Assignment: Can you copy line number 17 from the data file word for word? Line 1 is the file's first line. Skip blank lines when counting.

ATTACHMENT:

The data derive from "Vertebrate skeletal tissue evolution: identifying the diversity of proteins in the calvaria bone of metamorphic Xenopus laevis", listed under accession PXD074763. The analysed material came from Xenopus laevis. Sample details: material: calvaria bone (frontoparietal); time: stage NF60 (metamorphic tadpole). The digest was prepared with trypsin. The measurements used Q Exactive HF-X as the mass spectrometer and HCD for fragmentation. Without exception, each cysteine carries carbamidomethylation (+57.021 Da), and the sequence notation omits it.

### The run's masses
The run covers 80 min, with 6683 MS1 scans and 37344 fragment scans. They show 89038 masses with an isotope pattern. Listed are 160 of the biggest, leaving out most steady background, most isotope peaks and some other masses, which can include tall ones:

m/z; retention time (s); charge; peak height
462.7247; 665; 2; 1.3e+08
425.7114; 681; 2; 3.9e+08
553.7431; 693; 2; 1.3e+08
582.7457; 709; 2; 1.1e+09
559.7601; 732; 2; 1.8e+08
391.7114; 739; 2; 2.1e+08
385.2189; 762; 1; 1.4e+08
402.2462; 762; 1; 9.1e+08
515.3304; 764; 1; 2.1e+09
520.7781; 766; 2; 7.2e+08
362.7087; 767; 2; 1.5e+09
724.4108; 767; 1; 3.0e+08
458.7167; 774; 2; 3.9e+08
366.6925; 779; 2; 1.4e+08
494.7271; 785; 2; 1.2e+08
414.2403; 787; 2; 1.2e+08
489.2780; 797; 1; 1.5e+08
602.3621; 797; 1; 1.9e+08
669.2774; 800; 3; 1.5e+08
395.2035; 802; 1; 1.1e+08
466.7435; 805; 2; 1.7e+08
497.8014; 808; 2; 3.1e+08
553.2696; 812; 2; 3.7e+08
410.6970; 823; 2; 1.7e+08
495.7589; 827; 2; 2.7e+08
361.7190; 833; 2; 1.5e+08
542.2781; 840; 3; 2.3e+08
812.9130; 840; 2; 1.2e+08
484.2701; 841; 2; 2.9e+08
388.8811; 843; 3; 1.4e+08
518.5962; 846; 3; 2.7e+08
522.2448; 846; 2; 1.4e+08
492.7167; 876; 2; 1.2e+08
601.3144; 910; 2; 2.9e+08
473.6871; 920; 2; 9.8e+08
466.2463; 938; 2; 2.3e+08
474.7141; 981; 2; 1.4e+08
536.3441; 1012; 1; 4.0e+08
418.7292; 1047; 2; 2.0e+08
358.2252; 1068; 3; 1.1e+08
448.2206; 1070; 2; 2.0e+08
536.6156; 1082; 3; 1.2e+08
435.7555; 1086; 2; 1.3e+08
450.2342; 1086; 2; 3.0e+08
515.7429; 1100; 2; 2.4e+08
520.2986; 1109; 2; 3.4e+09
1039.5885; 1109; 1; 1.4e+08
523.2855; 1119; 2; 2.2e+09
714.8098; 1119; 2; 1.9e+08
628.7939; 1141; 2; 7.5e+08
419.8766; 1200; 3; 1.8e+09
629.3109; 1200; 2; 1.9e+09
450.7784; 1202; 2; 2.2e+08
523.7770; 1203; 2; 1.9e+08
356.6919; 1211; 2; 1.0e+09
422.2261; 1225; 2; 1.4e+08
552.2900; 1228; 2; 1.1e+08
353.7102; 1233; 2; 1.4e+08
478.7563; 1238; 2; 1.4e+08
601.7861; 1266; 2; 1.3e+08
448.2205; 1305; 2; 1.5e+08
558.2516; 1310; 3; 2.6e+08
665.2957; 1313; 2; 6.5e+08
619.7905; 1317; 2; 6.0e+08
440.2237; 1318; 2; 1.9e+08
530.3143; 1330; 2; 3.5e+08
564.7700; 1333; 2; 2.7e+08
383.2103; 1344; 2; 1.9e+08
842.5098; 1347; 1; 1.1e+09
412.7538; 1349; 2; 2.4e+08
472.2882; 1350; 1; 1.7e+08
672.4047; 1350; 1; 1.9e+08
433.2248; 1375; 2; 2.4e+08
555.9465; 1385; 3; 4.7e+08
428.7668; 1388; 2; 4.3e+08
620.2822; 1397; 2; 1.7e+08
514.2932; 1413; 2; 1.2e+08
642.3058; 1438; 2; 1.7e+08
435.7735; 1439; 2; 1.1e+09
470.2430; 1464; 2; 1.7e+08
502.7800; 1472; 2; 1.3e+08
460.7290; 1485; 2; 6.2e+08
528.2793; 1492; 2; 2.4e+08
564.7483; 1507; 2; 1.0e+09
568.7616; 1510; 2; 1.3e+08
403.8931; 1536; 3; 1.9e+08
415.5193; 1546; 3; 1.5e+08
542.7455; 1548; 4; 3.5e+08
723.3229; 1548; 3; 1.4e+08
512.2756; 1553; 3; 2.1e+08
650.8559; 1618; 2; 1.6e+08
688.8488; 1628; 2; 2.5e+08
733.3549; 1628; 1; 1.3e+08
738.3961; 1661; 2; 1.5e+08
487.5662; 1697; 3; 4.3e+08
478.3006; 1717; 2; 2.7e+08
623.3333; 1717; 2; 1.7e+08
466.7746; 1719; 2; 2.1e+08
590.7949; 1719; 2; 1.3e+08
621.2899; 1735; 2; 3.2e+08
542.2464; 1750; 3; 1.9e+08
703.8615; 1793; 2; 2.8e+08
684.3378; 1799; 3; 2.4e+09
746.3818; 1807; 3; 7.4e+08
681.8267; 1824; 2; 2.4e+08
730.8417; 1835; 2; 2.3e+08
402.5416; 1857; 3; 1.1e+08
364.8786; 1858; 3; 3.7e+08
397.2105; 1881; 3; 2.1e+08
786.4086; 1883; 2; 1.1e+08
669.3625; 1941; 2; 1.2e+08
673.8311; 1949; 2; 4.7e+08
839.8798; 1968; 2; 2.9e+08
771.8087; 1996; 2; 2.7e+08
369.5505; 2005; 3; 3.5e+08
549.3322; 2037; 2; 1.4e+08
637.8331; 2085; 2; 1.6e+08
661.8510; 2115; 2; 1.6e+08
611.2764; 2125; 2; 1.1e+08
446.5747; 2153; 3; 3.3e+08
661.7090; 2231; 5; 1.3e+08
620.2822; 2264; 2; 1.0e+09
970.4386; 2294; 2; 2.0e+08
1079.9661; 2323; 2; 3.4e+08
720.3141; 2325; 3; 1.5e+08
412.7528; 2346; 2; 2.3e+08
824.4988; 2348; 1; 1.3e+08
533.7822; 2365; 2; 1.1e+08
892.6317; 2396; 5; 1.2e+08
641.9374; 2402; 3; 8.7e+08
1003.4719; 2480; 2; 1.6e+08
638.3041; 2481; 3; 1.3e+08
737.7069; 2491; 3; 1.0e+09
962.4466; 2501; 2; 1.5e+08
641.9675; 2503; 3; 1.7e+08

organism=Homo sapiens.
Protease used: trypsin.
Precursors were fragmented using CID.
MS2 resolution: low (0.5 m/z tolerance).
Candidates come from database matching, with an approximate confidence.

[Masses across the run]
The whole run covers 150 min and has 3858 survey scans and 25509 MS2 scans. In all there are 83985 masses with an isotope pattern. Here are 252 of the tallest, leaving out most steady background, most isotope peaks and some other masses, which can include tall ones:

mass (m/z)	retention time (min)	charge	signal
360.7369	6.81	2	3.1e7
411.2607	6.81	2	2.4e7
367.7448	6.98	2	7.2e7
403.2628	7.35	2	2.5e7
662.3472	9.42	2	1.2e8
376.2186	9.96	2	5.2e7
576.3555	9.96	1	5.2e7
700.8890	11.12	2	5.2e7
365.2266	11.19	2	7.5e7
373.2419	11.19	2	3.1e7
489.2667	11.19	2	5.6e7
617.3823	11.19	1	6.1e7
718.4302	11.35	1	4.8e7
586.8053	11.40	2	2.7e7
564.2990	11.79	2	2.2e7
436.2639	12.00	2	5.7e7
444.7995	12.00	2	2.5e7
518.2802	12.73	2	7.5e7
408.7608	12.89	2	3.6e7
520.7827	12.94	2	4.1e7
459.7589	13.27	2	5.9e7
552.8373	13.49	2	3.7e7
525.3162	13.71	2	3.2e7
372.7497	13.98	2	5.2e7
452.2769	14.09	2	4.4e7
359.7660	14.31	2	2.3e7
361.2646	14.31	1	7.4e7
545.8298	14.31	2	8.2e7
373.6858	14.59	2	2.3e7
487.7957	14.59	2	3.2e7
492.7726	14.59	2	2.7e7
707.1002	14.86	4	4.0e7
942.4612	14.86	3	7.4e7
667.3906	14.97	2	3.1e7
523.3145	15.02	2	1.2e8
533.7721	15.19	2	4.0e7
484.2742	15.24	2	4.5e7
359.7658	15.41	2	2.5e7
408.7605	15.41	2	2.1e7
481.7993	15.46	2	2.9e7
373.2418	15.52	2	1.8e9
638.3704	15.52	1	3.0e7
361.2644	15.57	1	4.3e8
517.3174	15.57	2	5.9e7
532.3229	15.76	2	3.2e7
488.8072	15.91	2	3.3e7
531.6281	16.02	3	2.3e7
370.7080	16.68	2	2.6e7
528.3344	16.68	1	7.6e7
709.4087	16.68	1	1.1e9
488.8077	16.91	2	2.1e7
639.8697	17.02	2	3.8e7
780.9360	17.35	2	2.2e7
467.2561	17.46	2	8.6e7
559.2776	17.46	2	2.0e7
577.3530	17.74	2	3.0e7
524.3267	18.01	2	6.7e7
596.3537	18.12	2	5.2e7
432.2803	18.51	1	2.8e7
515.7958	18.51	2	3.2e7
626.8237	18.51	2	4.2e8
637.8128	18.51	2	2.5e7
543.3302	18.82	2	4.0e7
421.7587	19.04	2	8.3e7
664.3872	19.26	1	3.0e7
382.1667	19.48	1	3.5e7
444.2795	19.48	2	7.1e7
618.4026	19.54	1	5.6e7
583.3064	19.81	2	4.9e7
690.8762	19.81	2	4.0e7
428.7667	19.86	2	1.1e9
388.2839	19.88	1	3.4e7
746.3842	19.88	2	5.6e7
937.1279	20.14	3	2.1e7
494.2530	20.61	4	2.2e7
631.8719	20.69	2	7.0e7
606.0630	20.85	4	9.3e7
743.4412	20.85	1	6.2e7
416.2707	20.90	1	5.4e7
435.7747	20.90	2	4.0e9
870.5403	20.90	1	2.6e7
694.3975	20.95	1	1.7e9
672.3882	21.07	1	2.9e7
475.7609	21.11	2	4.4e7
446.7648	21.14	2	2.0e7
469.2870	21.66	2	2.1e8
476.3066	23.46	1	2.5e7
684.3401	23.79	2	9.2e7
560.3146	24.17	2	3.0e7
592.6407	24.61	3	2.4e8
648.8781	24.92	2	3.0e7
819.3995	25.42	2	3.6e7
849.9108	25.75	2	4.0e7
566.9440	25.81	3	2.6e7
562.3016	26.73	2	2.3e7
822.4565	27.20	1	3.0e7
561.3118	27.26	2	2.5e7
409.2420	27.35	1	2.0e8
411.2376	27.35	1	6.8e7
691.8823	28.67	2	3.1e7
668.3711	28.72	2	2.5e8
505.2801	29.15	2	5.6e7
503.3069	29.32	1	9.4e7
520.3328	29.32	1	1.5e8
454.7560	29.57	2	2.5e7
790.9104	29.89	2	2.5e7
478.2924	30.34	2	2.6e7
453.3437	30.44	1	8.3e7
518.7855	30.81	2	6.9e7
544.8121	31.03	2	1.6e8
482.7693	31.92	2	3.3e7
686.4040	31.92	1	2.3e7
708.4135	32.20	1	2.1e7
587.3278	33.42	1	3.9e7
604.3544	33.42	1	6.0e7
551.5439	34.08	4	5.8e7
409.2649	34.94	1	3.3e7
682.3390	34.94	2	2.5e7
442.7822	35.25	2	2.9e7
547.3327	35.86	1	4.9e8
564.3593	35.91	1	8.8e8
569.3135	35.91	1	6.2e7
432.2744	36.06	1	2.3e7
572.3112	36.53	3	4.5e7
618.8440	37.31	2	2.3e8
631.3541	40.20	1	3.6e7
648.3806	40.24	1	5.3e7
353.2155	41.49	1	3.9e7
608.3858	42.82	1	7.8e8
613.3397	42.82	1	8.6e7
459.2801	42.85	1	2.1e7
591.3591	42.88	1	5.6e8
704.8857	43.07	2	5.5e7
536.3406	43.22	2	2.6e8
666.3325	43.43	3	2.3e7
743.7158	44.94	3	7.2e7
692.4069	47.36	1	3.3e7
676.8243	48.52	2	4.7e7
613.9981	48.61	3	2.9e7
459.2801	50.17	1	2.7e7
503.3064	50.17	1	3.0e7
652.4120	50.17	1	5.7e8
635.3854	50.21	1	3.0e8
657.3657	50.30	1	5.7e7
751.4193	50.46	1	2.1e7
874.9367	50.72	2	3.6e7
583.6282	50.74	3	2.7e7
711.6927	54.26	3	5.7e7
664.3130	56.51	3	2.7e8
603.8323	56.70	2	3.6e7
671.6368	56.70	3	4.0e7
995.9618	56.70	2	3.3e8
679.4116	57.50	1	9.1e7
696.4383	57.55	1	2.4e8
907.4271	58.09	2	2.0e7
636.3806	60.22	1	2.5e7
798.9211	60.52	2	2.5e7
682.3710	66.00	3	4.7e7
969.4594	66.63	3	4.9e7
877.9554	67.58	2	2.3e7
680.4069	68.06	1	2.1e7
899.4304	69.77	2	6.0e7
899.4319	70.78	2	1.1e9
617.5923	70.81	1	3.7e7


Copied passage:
458.7167; 774; 2; 3.9e+08